Bowie and Boundaries
Back in about 2000 I was charged with putting together a keynote presentation for a Newspaper In Education (the people charged with designing programs for newspapers to be used in classrooms as teaching and learning tools) industry conference. The attendees were from across the U.S., Canada and a few from other countries around the globe. My two co-presenters and I agreed to address the biggest issue in our industry, which was the ways in which the newspaper industry was evolving and leaving our niche –the needs of schools– behind as if no one cared (Because they didn’t actually.). It was in the early days of a move to digital information and many of our colleagues feared the advent of e-publishing would likely mean they’d become dinosaurs who could no longer find work. For many that did prove true but at that time we really just wanted to help the attendees stop thinking negatively about their professional future by embracing the evolution and finding ways to proactively take it on.
My co-presenters were from vastly different parts of the country and on a personal level we were quite different from each other as well. I was a middle-aged, married white woman with kids, living on the east coast in a major metro area. The second was a twenty-something single white woman living in the deep south. The third was a twenty something African American gay man living in a small town in the Northwest. For months we were communicating about the best way to introduce our keynote and then finally we found it. We each chose a decade from the past and wore a costume appropriate to the bygone era we selected. We danced out on stage to the music of David Bowie, singing “Turn and face the strange Ch..Ch..Changes.”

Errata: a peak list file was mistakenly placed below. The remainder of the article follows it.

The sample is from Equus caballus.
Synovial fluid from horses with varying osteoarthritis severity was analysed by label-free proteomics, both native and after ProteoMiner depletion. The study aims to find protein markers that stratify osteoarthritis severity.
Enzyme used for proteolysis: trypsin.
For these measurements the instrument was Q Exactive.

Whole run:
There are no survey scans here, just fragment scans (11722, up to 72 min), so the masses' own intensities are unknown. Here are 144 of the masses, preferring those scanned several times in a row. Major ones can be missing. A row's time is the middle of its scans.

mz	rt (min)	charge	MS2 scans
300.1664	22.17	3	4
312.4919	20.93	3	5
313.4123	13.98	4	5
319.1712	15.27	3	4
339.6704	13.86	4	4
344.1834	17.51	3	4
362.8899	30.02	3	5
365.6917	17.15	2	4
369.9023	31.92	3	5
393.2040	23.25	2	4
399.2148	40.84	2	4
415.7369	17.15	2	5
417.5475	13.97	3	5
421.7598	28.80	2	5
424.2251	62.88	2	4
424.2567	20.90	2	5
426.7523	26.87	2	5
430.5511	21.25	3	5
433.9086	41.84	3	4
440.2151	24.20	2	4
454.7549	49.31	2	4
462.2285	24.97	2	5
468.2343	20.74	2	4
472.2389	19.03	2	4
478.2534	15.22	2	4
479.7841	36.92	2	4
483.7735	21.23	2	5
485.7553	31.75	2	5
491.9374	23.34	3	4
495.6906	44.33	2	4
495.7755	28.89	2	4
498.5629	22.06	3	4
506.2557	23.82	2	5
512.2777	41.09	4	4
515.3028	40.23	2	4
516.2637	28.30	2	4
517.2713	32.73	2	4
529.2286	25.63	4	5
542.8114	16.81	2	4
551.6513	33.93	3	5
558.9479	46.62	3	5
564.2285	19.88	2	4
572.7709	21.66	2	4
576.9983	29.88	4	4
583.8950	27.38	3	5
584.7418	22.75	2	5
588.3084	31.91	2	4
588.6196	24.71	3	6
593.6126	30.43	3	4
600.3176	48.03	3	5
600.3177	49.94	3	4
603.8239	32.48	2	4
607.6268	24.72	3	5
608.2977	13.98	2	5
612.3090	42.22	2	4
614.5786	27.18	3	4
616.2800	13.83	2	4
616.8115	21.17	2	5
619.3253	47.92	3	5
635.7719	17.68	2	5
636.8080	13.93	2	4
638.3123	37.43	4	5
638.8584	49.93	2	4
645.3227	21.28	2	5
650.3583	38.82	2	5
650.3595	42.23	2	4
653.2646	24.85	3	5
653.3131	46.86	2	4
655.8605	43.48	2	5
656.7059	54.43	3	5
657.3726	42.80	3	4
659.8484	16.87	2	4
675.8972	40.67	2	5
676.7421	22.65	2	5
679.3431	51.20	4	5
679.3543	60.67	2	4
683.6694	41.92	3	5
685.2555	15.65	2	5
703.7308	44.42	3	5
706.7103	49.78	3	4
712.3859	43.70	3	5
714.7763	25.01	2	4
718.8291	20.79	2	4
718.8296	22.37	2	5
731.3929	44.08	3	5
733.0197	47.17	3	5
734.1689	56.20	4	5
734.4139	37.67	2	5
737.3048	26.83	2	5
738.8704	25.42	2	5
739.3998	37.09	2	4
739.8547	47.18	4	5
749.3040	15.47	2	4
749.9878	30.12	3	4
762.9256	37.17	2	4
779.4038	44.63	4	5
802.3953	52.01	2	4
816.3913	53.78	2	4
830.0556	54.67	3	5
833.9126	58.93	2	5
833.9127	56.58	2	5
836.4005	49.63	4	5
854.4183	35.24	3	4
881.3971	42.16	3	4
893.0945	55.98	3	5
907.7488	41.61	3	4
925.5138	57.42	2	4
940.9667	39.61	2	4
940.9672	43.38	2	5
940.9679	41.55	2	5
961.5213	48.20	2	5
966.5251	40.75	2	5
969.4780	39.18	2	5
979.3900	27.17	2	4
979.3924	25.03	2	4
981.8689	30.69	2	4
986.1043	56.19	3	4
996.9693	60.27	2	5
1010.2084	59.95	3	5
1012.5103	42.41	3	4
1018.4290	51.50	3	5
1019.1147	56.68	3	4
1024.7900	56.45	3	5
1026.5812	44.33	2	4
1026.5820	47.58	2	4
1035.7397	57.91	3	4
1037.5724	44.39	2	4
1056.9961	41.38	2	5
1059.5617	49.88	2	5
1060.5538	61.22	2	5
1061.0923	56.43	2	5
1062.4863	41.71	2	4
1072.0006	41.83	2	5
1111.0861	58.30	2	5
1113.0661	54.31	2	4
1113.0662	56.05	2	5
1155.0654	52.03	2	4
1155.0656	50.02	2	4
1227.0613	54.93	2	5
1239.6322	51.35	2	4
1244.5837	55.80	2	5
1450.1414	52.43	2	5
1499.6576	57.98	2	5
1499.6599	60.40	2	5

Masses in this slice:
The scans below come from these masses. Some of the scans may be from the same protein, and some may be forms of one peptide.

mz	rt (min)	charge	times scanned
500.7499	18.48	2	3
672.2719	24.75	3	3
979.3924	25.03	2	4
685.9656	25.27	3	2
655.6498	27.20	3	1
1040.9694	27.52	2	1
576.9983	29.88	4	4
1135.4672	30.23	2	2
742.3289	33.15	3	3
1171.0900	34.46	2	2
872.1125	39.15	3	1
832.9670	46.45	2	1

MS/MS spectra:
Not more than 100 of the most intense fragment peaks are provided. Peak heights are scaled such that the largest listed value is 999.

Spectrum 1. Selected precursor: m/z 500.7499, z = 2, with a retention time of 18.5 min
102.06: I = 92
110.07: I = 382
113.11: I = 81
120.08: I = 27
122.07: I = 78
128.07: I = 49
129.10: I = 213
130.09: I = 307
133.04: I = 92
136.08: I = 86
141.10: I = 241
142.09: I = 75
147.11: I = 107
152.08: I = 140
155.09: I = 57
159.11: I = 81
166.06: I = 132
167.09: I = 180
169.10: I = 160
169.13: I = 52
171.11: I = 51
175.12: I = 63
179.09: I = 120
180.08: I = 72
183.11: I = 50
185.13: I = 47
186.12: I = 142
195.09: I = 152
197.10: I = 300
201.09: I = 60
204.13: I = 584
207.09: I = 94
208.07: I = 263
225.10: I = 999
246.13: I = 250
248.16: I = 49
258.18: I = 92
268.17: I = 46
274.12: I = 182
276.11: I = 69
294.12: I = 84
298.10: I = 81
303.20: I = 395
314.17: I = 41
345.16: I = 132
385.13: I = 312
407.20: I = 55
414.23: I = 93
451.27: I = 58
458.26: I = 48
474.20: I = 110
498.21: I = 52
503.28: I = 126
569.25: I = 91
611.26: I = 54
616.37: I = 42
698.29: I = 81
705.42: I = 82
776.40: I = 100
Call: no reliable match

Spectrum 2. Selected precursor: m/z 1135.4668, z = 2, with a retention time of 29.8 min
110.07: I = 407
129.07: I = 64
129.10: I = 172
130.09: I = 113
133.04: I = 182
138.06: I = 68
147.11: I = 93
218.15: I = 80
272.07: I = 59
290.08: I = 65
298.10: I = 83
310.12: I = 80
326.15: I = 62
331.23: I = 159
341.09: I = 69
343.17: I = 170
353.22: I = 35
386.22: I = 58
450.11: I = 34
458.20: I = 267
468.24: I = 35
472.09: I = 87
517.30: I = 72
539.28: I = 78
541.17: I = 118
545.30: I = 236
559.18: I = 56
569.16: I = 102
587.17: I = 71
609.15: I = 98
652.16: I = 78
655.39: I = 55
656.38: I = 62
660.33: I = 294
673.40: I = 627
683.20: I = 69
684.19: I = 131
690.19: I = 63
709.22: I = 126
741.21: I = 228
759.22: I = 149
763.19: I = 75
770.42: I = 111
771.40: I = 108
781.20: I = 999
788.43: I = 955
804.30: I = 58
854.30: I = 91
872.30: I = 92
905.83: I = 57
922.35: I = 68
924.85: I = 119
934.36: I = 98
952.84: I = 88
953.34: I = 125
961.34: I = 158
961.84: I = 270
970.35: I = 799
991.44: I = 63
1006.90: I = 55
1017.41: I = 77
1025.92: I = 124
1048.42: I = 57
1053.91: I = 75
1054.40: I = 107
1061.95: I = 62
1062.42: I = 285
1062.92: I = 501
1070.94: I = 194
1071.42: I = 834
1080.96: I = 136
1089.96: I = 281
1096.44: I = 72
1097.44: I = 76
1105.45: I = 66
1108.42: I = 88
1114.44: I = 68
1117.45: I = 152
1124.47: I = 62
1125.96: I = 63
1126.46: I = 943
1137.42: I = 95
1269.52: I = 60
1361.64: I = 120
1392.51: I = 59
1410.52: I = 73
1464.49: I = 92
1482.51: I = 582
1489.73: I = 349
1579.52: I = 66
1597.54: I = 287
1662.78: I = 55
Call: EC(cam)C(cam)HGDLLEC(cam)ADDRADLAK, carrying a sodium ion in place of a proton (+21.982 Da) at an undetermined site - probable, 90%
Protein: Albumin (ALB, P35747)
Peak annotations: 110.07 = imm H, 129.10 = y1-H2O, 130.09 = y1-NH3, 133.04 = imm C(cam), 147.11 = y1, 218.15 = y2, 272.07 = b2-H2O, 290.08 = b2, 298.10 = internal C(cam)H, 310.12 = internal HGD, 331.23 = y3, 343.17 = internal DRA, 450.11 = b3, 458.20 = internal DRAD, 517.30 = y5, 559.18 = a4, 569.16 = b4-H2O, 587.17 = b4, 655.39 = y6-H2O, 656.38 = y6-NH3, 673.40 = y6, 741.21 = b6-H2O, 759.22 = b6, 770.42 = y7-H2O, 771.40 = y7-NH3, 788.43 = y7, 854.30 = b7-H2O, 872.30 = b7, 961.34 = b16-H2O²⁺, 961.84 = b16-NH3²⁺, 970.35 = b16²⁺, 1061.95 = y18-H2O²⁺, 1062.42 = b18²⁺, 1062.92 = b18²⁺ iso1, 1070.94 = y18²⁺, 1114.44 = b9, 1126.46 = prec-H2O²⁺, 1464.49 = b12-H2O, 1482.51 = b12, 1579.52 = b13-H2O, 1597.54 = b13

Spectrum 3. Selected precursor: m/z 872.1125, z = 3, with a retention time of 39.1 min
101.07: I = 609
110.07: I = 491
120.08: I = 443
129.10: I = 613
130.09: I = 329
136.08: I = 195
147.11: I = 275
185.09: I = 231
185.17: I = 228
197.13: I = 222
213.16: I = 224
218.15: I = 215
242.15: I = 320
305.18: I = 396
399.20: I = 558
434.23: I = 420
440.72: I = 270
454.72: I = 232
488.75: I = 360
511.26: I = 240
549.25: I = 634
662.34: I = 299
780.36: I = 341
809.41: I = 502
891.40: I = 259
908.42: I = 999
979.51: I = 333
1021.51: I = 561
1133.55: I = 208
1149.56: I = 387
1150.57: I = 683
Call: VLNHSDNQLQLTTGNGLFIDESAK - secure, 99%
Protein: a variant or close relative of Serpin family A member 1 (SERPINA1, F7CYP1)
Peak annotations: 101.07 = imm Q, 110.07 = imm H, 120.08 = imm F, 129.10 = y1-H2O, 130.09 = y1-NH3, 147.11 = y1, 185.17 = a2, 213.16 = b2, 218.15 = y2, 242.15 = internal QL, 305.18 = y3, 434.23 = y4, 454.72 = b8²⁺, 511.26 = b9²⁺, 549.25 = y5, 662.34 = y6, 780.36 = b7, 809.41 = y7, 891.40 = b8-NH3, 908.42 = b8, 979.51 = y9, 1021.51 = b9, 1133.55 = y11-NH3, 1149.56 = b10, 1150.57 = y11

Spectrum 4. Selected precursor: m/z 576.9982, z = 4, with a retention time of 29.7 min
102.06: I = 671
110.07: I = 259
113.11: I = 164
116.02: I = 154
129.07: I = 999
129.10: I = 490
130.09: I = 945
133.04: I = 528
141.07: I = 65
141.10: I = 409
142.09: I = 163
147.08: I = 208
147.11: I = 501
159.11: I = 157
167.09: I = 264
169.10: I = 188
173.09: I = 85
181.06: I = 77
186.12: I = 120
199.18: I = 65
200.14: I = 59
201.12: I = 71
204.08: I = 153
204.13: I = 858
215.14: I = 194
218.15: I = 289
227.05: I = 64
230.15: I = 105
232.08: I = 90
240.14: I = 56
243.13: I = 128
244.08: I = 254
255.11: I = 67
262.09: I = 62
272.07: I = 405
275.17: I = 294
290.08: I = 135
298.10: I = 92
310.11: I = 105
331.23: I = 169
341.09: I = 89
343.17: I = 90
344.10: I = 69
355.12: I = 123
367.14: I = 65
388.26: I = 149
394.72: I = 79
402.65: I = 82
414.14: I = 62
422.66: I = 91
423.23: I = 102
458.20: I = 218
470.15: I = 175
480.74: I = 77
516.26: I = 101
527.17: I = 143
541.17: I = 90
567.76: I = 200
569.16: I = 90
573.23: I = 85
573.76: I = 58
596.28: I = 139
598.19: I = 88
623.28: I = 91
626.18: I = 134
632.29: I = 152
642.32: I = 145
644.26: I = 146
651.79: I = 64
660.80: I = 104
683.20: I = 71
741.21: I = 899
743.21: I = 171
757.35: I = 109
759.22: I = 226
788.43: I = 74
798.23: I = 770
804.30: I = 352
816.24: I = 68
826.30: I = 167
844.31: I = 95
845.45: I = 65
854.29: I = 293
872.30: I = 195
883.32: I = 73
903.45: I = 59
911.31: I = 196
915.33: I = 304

Many in the audience reported it was the best presentation of the conference by far. Everyone could relate to Bowie.
That was the thing about David Bowie. He could never be categorized as any one thing. He represented many walks of life and refused to be labeled, long before refusing to be labeled was common. His music made it okay to be different. He blew up the boundaries between us. He made difference a strength and for that we should all thank him. RIP, Starman.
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